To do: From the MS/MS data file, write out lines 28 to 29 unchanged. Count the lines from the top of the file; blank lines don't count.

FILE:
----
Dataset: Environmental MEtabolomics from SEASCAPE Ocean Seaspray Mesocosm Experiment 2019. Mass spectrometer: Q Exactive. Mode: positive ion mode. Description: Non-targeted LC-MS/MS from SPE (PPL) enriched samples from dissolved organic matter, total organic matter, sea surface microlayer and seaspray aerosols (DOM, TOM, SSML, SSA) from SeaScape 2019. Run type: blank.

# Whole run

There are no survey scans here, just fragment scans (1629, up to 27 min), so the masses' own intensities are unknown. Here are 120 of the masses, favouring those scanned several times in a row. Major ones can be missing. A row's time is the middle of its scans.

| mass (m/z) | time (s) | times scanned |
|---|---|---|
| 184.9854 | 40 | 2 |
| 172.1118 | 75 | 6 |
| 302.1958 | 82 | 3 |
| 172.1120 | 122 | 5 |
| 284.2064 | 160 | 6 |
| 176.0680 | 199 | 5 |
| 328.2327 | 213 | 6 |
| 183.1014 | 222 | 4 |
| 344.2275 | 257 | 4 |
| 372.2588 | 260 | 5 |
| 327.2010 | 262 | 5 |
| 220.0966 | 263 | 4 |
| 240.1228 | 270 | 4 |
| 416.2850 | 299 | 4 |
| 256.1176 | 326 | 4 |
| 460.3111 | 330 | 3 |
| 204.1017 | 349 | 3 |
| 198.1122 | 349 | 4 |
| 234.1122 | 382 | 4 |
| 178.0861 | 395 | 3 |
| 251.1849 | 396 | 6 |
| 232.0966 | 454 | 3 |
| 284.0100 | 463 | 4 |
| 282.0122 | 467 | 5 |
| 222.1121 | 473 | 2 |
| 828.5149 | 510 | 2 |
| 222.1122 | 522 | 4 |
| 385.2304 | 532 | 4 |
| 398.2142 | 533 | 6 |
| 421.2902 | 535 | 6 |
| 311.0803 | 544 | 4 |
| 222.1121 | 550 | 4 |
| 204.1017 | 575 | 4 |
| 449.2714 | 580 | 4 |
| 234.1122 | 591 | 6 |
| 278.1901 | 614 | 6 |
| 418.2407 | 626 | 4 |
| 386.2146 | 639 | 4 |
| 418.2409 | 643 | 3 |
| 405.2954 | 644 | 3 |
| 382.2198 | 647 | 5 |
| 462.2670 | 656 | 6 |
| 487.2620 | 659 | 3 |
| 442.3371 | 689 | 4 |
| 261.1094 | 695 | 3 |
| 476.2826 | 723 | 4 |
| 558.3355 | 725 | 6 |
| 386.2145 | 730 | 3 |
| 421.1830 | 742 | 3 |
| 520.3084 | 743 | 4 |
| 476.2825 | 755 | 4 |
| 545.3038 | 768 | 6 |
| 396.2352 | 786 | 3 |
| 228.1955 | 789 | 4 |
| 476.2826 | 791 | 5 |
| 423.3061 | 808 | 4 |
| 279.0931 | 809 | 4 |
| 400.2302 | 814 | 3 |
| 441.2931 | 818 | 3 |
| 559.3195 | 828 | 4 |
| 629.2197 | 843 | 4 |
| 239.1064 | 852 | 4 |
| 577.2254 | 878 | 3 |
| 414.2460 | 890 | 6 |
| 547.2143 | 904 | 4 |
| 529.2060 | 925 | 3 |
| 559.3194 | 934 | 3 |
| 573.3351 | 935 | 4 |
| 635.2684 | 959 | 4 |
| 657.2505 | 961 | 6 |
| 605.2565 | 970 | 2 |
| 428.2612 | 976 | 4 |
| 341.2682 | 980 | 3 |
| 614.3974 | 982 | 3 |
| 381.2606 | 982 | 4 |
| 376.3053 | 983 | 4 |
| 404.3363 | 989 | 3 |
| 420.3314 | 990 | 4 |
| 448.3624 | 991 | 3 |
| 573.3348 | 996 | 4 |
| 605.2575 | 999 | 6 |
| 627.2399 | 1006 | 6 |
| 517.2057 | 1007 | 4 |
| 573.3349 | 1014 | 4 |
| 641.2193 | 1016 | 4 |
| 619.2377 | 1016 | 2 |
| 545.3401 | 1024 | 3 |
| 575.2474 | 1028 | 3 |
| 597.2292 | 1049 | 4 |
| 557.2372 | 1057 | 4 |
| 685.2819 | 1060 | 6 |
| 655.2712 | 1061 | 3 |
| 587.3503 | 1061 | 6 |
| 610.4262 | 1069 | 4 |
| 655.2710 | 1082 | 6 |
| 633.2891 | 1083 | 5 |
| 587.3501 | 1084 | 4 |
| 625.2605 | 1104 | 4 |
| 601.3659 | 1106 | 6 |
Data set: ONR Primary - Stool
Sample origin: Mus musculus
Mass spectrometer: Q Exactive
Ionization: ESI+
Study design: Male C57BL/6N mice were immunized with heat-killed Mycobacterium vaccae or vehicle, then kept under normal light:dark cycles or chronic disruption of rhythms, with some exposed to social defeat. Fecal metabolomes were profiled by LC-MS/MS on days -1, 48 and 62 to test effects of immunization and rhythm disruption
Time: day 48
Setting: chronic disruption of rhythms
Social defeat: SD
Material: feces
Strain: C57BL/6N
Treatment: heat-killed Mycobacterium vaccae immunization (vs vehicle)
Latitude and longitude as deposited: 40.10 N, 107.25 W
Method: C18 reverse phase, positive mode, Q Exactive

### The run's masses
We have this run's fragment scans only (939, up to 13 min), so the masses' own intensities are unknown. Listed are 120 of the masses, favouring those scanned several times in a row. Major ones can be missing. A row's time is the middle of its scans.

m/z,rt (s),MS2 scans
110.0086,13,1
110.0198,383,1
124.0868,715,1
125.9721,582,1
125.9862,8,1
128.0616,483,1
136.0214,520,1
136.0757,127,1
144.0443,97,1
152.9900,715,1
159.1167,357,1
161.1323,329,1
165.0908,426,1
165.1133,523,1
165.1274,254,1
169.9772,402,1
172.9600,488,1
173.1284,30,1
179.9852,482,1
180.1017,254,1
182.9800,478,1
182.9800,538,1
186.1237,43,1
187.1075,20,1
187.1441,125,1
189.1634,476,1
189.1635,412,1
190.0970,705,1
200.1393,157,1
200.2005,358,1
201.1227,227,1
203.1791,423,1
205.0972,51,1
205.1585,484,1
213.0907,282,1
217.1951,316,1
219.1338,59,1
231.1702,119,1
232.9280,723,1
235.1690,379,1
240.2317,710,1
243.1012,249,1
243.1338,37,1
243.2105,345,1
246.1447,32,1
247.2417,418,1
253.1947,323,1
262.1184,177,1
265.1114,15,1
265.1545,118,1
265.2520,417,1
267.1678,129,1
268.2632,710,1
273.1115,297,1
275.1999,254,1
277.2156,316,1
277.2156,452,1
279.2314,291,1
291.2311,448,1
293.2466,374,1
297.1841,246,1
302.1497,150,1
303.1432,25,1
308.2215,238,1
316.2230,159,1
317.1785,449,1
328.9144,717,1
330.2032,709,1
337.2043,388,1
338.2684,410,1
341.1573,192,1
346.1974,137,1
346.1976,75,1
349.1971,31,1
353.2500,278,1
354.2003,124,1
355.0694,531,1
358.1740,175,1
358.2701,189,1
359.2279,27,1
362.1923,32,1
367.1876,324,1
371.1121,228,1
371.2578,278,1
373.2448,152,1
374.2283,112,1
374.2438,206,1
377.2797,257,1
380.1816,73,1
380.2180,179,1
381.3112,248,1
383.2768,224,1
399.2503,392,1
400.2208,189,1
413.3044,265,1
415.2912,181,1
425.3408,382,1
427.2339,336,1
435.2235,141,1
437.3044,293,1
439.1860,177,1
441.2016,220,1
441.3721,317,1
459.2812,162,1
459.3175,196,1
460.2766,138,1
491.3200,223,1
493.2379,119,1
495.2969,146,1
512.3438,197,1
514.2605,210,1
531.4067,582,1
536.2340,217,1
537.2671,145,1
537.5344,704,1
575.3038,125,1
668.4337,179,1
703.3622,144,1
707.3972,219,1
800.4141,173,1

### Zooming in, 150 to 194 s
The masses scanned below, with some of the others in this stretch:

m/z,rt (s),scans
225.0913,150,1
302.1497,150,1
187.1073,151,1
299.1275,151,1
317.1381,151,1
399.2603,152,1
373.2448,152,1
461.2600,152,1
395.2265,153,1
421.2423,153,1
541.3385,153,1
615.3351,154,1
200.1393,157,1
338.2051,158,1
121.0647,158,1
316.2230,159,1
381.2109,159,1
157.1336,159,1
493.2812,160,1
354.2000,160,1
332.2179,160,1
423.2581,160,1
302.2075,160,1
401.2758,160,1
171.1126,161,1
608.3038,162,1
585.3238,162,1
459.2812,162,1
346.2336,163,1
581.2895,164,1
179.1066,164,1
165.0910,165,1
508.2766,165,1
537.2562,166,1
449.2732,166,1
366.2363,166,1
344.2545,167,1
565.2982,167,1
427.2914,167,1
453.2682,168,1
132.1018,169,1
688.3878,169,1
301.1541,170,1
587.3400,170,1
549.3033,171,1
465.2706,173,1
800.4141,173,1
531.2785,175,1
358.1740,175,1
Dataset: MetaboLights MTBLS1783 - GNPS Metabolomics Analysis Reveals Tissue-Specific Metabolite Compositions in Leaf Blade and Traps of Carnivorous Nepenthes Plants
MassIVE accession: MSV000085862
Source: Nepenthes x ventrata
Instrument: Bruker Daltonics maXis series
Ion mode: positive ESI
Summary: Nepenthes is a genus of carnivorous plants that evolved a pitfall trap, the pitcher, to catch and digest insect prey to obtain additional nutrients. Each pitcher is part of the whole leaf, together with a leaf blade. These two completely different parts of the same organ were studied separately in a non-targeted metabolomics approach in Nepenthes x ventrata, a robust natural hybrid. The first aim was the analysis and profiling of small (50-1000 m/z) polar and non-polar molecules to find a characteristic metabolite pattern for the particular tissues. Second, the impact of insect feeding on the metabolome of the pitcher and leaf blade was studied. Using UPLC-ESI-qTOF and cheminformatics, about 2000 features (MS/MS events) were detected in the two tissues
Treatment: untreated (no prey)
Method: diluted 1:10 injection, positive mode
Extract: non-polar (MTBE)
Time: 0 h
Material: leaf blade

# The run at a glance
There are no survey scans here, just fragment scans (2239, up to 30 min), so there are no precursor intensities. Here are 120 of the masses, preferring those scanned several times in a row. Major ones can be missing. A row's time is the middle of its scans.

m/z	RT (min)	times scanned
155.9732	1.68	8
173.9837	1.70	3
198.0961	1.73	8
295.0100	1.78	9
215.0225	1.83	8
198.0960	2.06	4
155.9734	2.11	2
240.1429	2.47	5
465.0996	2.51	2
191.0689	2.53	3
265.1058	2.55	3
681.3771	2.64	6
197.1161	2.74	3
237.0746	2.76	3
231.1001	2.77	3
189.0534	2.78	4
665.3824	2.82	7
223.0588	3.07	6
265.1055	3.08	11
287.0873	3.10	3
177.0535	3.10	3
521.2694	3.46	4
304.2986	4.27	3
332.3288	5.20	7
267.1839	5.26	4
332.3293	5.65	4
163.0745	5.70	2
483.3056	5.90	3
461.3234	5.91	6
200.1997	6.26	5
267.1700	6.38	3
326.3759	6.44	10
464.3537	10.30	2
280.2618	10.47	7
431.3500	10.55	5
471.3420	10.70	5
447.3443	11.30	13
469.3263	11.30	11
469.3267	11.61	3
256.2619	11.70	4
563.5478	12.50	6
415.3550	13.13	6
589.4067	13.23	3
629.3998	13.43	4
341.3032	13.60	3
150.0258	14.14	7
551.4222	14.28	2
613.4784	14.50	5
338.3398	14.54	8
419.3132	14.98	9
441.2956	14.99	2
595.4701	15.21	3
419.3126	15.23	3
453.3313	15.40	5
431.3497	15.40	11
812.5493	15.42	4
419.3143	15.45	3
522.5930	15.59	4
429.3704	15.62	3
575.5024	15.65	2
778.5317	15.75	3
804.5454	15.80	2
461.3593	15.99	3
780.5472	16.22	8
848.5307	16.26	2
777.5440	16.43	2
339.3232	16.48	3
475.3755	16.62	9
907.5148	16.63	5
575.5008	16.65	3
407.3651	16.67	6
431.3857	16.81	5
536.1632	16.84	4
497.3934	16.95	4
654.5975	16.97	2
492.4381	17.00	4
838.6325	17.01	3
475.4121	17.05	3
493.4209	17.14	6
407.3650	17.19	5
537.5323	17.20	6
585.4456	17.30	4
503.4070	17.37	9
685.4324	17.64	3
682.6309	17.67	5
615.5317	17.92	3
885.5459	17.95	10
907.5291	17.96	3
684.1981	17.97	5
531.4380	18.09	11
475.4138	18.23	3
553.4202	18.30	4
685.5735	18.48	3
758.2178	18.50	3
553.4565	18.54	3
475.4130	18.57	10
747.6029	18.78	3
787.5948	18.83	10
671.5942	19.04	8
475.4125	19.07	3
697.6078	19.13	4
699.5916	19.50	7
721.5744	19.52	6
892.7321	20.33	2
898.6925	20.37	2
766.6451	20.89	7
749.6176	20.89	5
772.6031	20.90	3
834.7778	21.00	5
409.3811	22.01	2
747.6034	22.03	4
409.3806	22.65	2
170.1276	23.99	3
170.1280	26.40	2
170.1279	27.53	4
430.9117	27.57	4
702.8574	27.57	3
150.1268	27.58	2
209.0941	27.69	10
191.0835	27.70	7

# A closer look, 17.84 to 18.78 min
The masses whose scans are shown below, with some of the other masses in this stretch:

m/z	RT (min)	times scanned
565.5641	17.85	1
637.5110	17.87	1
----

| 284.0100 | 463 | 4 |
| 282.0122 | 467 | 5 |